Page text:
The panel participants, which included four professors and an extended discussion with a crowd of about 50 students, largely dismissed the idea that the Law School should adopt restrictions on Internet access in the classroom.
At issue was whether the law school should adopt a policy similar to the one at Harvard Business School, where students are not able to access the wireless network when they are in class because their course schedules have been linked to their wireless access.
The discussion—which was sponsored by the Law School Council and the Journal of Law and Technology—centered on whether the use of computers and the Internet aid classroom learning.
Jonathan L. Zittrain, a professor and co-founder of the Berkman Center for Internet and Society, outlined the four schools of thought that currently prevail regarding the issue: the “orthodox,” who favor banning technology; the “fundamentalists,” who believe that all instructors should ban technology; the “laissez-faire,” who favor allowing professors or students to make their own decisions; and the “innovators,” who experiment widely with technology and integrate it into their teaching.
Zittrain said that he has experimented with varying degrees of technology use in his courses, having used real-time polling data from his students in some and banning laptops altogether in others.
Gottlieb Professor of Law Elizabeth Warren said that she bans laptops from all of her classes not because students are distracted by web surfing, but out of concern that many students transcribe her lectures instead of taking part in the “intense class discussion.” She reported that students are far more engaged in class activities when they are not able to use laptops.
Williams Professor of Criminal Justice Richard D. Parker said that he first became aware of the problem of distracting Internet use when he sat at the back of a fellow professor’s class.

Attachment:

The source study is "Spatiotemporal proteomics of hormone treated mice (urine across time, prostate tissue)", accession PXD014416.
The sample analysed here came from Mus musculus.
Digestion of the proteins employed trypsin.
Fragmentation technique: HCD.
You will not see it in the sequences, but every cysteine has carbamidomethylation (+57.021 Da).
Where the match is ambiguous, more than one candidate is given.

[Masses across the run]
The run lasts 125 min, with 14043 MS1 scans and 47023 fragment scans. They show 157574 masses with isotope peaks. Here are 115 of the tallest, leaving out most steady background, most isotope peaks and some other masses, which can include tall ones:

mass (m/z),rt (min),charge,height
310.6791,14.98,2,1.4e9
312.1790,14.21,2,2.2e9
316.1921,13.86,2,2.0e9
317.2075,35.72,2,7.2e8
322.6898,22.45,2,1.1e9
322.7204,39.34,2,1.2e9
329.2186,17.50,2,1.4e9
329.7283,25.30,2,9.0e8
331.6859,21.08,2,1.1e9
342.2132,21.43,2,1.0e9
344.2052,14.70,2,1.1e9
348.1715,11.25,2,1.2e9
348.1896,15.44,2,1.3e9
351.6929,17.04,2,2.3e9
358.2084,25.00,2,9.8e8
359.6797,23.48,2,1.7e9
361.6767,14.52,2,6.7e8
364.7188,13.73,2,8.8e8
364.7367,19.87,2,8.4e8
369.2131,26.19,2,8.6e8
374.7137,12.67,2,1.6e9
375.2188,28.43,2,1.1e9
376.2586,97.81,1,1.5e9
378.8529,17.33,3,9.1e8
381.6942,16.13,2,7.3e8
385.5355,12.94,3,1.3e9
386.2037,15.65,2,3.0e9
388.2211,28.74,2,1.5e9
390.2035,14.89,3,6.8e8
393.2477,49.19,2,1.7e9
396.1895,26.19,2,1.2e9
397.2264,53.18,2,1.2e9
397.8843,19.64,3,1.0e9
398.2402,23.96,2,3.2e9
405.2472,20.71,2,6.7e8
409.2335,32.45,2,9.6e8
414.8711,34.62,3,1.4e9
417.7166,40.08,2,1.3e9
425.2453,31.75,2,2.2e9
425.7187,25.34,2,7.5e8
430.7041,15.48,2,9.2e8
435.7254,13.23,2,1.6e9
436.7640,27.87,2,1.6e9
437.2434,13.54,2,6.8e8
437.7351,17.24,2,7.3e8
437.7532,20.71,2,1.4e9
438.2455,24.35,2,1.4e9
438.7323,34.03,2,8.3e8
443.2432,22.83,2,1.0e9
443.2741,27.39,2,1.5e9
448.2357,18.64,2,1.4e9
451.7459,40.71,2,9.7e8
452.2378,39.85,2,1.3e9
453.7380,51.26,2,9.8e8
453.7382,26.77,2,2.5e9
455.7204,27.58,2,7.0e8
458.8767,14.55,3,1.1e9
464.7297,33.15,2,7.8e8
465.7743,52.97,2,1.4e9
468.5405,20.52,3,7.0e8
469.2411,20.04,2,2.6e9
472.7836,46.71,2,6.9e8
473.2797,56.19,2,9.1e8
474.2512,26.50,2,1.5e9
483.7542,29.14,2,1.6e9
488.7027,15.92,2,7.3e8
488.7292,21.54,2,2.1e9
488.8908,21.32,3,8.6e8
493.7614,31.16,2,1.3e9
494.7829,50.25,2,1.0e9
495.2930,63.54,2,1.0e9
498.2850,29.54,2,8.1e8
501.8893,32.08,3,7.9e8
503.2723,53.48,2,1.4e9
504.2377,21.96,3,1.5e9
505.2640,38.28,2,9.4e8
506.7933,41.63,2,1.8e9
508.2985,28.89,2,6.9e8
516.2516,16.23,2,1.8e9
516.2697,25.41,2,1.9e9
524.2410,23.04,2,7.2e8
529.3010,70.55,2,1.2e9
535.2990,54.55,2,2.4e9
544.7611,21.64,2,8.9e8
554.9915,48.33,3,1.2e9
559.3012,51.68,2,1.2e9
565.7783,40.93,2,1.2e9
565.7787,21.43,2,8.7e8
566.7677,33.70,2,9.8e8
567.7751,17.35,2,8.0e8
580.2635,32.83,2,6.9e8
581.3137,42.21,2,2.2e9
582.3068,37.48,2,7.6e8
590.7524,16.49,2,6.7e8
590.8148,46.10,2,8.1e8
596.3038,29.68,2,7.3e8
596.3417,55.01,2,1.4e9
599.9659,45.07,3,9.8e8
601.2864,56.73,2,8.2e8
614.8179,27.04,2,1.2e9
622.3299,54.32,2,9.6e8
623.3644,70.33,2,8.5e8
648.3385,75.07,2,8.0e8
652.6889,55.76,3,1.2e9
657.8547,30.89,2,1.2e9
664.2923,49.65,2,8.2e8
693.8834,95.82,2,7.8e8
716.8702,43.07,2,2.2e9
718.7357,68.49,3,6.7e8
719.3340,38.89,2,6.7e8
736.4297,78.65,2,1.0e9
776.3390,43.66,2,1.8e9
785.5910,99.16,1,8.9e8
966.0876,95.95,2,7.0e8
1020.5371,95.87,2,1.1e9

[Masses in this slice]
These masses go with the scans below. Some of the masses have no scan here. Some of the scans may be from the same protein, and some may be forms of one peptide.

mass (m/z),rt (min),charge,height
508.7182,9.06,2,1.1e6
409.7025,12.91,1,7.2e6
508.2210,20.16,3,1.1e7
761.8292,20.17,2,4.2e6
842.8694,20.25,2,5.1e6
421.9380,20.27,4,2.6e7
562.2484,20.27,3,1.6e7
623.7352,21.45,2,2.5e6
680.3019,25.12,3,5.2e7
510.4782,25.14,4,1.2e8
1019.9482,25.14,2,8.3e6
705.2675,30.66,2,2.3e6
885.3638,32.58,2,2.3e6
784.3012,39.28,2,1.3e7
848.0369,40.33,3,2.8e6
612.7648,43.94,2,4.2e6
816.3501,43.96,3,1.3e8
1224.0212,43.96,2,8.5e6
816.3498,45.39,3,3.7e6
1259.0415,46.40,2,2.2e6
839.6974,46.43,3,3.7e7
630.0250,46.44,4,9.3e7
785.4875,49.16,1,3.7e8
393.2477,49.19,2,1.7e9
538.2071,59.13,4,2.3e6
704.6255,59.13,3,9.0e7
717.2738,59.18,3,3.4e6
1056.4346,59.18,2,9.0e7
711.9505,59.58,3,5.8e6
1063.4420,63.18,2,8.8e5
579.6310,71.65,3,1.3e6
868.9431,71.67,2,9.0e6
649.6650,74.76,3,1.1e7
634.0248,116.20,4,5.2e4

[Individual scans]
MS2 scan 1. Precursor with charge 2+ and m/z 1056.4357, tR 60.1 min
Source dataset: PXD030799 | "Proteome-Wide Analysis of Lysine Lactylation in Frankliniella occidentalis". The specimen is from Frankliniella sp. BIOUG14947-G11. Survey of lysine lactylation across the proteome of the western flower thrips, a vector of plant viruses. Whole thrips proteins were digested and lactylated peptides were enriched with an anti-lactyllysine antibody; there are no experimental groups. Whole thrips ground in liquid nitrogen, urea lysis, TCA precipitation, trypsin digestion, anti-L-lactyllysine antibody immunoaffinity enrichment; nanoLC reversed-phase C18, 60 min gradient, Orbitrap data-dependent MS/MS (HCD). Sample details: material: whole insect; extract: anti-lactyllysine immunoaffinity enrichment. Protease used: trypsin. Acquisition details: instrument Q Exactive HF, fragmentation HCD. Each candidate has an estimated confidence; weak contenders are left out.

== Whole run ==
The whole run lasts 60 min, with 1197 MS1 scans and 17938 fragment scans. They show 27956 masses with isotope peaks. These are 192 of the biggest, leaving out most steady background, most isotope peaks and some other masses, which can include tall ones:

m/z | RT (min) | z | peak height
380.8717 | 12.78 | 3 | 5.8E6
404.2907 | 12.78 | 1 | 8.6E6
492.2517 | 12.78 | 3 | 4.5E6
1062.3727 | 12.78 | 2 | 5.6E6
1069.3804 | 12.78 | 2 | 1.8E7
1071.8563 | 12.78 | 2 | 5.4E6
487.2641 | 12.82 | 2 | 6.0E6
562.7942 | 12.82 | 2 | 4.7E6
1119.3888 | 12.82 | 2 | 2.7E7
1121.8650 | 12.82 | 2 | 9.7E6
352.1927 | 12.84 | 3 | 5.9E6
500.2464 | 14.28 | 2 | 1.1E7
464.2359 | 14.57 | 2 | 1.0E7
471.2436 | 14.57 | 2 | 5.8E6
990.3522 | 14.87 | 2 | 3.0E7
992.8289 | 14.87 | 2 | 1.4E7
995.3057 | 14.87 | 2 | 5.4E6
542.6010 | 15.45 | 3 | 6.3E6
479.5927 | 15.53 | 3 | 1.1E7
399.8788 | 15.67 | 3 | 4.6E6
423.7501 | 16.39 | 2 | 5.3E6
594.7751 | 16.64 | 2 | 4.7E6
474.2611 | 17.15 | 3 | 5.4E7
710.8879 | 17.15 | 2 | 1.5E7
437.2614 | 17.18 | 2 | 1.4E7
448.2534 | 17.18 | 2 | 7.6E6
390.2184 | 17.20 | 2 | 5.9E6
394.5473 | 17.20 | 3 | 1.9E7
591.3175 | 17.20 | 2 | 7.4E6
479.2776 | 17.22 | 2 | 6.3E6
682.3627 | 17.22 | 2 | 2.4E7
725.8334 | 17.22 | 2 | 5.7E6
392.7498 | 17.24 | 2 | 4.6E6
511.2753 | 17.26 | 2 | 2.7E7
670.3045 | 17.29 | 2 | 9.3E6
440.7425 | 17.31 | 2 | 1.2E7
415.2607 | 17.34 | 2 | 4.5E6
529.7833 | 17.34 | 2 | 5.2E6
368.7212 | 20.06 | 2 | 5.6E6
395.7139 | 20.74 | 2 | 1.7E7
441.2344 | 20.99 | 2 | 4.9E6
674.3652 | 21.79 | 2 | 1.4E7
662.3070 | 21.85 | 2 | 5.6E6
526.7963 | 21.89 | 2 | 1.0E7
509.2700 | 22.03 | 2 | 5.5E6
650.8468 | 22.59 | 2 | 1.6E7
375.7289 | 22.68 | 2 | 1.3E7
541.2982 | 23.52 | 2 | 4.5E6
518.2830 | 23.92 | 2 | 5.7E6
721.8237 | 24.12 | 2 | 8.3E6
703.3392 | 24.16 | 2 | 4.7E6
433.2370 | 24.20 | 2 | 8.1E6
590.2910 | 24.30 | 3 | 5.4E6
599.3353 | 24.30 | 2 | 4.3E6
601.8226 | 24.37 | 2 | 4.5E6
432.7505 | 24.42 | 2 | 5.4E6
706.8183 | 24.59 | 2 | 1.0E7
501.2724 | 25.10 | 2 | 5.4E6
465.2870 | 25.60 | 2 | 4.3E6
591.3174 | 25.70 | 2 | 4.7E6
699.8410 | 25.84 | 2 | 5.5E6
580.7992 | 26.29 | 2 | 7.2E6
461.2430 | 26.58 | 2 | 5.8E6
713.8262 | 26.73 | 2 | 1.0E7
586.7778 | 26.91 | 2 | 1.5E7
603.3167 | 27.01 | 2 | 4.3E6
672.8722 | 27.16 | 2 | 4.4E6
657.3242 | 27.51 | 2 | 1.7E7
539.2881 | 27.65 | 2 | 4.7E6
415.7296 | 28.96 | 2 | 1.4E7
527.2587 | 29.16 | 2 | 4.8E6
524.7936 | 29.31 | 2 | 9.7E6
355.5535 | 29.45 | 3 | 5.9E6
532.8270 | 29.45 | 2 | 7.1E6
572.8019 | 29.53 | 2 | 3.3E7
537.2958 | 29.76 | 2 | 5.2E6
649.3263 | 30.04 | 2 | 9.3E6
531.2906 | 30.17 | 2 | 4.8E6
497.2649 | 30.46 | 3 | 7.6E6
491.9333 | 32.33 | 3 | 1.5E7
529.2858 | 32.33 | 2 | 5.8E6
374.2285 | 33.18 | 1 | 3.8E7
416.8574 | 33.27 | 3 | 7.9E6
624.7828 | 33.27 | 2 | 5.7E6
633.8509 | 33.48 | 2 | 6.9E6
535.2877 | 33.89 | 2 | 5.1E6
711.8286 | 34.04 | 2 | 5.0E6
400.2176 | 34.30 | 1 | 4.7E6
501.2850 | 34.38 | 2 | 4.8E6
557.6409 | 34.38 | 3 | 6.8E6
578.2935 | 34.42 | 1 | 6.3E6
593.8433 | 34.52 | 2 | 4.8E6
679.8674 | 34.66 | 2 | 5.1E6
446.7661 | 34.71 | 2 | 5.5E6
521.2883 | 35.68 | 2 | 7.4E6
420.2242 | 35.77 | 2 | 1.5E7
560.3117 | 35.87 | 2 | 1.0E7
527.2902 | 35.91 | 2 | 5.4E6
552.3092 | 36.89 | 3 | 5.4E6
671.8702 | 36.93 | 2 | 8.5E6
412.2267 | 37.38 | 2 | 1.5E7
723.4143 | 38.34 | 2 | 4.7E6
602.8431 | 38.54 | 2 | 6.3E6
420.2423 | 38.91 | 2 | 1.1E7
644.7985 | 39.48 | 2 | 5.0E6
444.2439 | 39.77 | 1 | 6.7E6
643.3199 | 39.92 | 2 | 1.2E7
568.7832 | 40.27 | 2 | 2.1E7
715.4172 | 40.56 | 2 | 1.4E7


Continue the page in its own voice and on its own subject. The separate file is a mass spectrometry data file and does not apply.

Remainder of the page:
“This was a class about six weeks into the first semester and two-thirds of the students had stuff on their screens that was completely unrelated to contracts,” Parker said. He said that he banned laptops in one of his classes at the urging of Warren, who challenged him to stand up to students who protested the rule by asking, “Are you a man or are you a mouse?”
But William “Terry” W. Fisher, a professor and the chair of a committee on information technology, said that even if professors wanted to impose restrictions like those at HBS, they would face several obstacles, most importantly that students would exchange ID numbers or purchase a connection from another wireless provider to circumvent the restrictions.
There was also disagreement among students over whether the Internet aided learning.
Many freely admitted that the Web serves chiefly as a distraction. But others claimed that the Internet increases class attendance, as students feel that even if their class is not engaging, they can still make some productive use of their time.
Some added that there is a “generation gap,” and that those who have grown up with technology are “programmed to multitask.”
But the notion of multitasking was criticized by Warren and former Law School Dean Robert C. Clark, the panel’s moderator. They said that when people multitask, their ability to reason at a high level is severely impaired.
—Staff writer Paras D. Bhayani can be reached at firstname.lastname@example.org.